The award-winning print and online magazine, which focuses on people affected by HIV/AIDS, has compiled a unique list that empowers local advocates from a wide variety of orientations, gender expressions, locations, ethnicities, careers, and ages to tell their own stories. Each honoree, nominated by individuals or organizations, is an “unsung hero” fighting against HIV/AIDS both personally and politically—not only are they living with the virus, but they are also working in their respective communities to improve the social and physical health of others.
GLAAD congratulates this year’s POZ 100 for the list’s impressive emphasis on spotlighting HIV-positive advocates from all walks of life who are actively leading cultural change through educational, awareness raising, and policy efforts.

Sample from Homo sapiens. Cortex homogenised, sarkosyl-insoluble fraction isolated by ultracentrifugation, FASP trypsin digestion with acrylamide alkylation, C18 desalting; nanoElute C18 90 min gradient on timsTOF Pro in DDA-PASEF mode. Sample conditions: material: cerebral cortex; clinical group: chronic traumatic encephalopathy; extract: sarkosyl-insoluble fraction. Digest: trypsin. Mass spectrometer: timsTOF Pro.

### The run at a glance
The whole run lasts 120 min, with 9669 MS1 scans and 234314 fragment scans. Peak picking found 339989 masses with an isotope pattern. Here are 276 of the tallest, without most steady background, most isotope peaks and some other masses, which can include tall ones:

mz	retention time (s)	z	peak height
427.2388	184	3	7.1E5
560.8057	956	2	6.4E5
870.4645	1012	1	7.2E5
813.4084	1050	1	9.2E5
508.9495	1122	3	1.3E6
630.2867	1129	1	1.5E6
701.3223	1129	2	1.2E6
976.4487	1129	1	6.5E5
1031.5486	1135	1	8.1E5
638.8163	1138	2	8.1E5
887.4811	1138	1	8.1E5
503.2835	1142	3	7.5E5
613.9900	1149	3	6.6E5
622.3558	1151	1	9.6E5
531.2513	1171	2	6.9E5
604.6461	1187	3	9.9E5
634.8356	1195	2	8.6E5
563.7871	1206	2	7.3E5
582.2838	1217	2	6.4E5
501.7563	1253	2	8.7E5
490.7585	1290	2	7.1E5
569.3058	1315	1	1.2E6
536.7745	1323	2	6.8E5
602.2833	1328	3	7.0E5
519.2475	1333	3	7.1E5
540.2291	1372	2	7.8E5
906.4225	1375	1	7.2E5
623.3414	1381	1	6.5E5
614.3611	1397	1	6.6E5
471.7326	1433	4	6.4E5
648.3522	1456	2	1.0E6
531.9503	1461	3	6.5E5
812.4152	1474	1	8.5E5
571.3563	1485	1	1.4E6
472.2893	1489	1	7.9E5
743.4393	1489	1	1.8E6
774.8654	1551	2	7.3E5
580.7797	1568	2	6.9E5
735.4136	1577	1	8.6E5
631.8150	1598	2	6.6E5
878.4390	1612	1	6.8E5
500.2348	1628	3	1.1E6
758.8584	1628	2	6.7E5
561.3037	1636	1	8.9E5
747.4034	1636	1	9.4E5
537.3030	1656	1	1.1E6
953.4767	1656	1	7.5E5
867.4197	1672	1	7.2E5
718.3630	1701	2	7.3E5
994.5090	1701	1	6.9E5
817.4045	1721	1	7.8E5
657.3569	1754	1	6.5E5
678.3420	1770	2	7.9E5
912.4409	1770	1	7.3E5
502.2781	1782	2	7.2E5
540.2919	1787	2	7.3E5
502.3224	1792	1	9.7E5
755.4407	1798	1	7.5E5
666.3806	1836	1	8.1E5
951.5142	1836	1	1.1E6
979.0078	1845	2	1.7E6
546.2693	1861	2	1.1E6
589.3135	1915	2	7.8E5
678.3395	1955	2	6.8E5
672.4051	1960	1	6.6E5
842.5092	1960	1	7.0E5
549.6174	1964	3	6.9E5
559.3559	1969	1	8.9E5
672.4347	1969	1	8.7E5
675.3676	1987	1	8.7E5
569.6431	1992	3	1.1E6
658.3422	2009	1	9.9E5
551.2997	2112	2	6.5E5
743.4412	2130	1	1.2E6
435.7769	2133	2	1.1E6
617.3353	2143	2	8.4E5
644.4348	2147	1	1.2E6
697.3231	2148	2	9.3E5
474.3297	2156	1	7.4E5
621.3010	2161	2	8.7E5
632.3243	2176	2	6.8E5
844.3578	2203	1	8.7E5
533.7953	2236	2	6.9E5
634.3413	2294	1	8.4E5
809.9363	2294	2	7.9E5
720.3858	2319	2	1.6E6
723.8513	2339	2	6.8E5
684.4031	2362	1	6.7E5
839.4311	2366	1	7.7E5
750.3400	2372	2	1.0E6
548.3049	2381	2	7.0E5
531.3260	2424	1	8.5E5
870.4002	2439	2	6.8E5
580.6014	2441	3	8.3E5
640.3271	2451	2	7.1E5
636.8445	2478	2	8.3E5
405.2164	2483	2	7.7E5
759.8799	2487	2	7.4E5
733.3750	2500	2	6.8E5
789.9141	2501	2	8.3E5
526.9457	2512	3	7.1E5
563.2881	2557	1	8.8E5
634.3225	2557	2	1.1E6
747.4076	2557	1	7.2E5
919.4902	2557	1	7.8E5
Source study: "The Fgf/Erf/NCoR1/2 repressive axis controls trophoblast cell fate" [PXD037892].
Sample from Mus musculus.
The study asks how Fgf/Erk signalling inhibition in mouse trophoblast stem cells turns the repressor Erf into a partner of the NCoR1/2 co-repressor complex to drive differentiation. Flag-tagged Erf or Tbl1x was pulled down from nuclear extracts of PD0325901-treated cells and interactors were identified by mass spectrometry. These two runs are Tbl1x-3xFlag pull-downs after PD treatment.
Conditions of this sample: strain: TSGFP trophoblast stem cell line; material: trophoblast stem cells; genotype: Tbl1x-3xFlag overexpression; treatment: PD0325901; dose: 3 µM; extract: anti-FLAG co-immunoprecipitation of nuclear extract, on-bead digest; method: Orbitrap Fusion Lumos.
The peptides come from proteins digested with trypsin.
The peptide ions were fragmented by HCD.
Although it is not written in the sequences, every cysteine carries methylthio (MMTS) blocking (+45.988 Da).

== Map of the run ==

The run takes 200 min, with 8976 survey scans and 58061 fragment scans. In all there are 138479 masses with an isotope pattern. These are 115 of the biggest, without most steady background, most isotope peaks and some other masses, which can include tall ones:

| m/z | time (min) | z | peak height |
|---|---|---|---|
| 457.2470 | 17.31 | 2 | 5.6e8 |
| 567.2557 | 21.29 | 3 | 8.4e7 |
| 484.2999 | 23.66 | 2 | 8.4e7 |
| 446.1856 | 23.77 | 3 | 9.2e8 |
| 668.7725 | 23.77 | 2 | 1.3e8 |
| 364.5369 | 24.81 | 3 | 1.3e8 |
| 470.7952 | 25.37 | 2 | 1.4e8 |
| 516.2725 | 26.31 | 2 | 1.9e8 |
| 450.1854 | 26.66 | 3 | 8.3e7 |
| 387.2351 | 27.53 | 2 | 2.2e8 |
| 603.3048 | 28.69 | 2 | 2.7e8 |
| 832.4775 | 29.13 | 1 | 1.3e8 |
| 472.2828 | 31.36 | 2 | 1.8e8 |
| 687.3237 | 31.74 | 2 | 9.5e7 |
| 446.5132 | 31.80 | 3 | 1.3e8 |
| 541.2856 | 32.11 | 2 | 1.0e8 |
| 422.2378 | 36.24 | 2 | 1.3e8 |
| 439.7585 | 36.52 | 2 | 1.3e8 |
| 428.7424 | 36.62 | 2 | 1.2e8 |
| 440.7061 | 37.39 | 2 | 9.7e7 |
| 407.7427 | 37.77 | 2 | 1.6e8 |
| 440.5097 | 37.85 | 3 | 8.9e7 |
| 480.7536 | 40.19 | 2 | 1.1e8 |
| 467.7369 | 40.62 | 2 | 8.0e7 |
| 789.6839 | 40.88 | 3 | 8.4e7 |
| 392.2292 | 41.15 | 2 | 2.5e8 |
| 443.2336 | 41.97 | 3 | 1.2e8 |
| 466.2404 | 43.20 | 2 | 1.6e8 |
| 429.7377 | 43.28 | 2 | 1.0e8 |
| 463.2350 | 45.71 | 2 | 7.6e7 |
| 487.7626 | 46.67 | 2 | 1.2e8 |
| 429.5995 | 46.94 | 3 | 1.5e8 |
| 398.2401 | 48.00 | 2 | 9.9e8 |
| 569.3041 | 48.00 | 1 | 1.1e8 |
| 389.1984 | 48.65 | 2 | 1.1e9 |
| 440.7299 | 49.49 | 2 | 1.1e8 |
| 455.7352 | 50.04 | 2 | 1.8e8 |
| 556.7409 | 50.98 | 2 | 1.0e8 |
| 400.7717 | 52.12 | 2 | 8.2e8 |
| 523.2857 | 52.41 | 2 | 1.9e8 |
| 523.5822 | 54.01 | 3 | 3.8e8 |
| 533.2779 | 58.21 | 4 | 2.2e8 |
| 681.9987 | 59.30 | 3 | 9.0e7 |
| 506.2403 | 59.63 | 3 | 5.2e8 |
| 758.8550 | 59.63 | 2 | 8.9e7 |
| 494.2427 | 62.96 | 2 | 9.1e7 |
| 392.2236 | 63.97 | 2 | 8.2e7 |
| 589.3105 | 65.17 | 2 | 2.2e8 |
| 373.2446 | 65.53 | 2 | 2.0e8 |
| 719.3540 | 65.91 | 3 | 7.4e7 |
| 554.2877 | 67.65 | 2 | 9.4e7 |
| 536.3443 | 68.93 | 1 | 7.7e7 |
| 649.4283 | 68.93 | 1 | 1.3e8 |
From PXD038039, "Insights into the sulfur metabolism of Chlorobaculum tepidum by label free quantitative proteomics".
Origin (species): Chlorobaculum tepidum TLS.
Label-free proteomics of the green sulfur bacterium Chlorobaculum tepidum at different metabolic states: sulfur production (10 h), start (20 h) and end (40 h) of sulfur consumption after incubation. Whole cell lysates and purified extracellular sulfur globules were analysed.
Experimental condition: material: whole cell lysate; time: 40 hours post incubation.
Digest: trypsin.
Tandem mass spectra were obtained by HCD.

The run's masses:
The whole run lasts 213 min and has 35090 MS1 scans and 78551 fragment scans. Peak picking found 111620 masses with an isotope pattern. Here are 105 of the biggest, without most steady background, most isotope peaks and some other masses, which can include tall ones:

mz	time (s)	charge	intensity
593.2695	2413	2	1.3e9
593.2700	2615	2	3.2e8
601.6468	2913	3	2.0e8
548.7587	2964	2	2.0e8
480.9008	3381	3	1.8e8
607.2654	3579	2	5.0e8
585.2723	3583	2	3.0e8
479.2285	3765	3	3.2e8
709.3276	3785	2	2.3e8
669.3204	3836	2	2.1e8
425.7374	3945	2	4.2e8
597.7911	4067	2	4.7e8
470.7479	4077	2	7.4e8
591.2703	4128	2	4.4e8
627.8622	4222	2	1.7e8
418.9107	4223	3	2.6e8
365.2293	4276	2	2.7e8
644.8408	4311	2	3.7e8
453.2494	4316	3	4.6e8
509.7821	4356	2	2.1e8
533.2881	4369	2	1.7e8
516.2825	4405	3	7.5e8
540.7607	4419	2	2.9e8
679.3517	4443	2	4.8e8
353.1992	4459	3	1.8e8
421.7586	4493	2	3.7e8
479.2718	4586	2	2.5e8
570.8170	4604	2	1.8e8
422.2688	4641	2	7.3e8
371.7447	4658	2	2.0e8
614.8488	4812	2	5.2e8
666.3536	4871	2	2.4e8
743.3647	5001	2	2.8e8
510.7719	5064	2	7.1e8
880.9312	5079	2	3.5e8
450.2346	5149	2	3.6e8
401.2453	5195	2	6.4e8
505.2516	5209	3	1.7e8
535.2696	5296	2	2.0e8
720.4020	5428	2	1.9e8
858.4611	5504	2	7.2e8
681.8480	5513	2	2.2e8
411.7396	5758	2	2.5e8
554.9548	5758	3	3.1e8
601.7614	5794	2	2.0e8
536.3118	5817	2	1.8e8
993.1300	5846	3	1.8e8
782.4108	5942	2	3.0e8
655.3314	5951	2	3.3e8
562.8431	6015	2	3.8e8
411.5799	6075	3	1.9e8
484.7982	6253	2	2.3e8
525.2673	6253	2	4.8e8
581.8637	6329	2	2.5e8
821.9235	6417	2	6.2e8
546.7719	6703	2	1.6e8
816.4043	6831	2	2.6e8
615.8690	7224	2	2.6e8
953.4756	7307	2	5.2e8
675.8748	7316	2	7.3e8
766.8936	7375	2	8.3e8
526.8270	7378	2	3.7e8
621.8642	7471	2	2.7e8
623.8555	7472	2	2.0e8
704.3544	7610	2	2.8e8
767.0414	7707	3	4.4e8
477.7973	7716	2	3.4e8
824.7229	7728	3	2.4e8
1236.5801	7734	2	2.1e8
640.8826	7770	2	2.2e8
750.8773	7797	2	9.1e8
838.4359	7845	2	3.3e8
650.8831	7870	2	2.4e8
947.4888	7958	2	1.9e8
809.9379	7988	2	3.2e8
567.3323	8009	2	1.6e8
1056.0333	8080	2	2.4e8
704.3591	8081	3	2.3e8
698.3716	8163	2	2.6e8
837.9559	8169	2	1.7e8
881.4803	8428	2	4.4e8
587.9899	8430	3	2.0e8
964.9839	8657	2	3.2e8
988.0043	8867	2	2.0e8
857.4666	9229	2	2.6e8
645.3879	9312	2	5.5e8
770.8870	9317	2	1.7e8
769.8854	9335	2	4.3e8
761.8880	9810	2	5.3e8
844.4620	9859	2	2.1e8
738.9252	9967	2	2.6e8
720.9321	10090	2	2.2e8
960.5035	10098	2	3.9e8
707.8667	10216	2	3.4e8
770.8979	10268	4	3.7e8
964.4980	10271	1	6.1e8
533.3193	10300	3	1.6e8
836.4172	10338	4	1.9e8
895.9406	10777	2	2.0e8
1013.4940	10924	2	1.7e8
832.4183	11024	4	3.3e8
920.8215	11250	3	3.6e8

POZ’s Editor-in-Chief Oriol Gutierrez said of the POZ 100 heroes, “Because they are living with the virus themselves, these individuals have a unique understanding of what needs to be done and how best to do it. They know what it’s like to be newly diagnosed and how it feels to deal with HIV-related stigma and discrimination. They understand the challenges of accessing care, treatment and support. By sharing their stories, they are not only inspiring others living with the virus but also empowering themselves and the entire HIV community.”
This just goes to show the distinct power of grassroots advocacy when it comes to building equitability, equality, and cultural changes at large by using their own voices and stories. You can check out the full list of POZ 100’s people to find out exactly how they’re improving the world for folks affected by HIV/AIDS, one community at a time.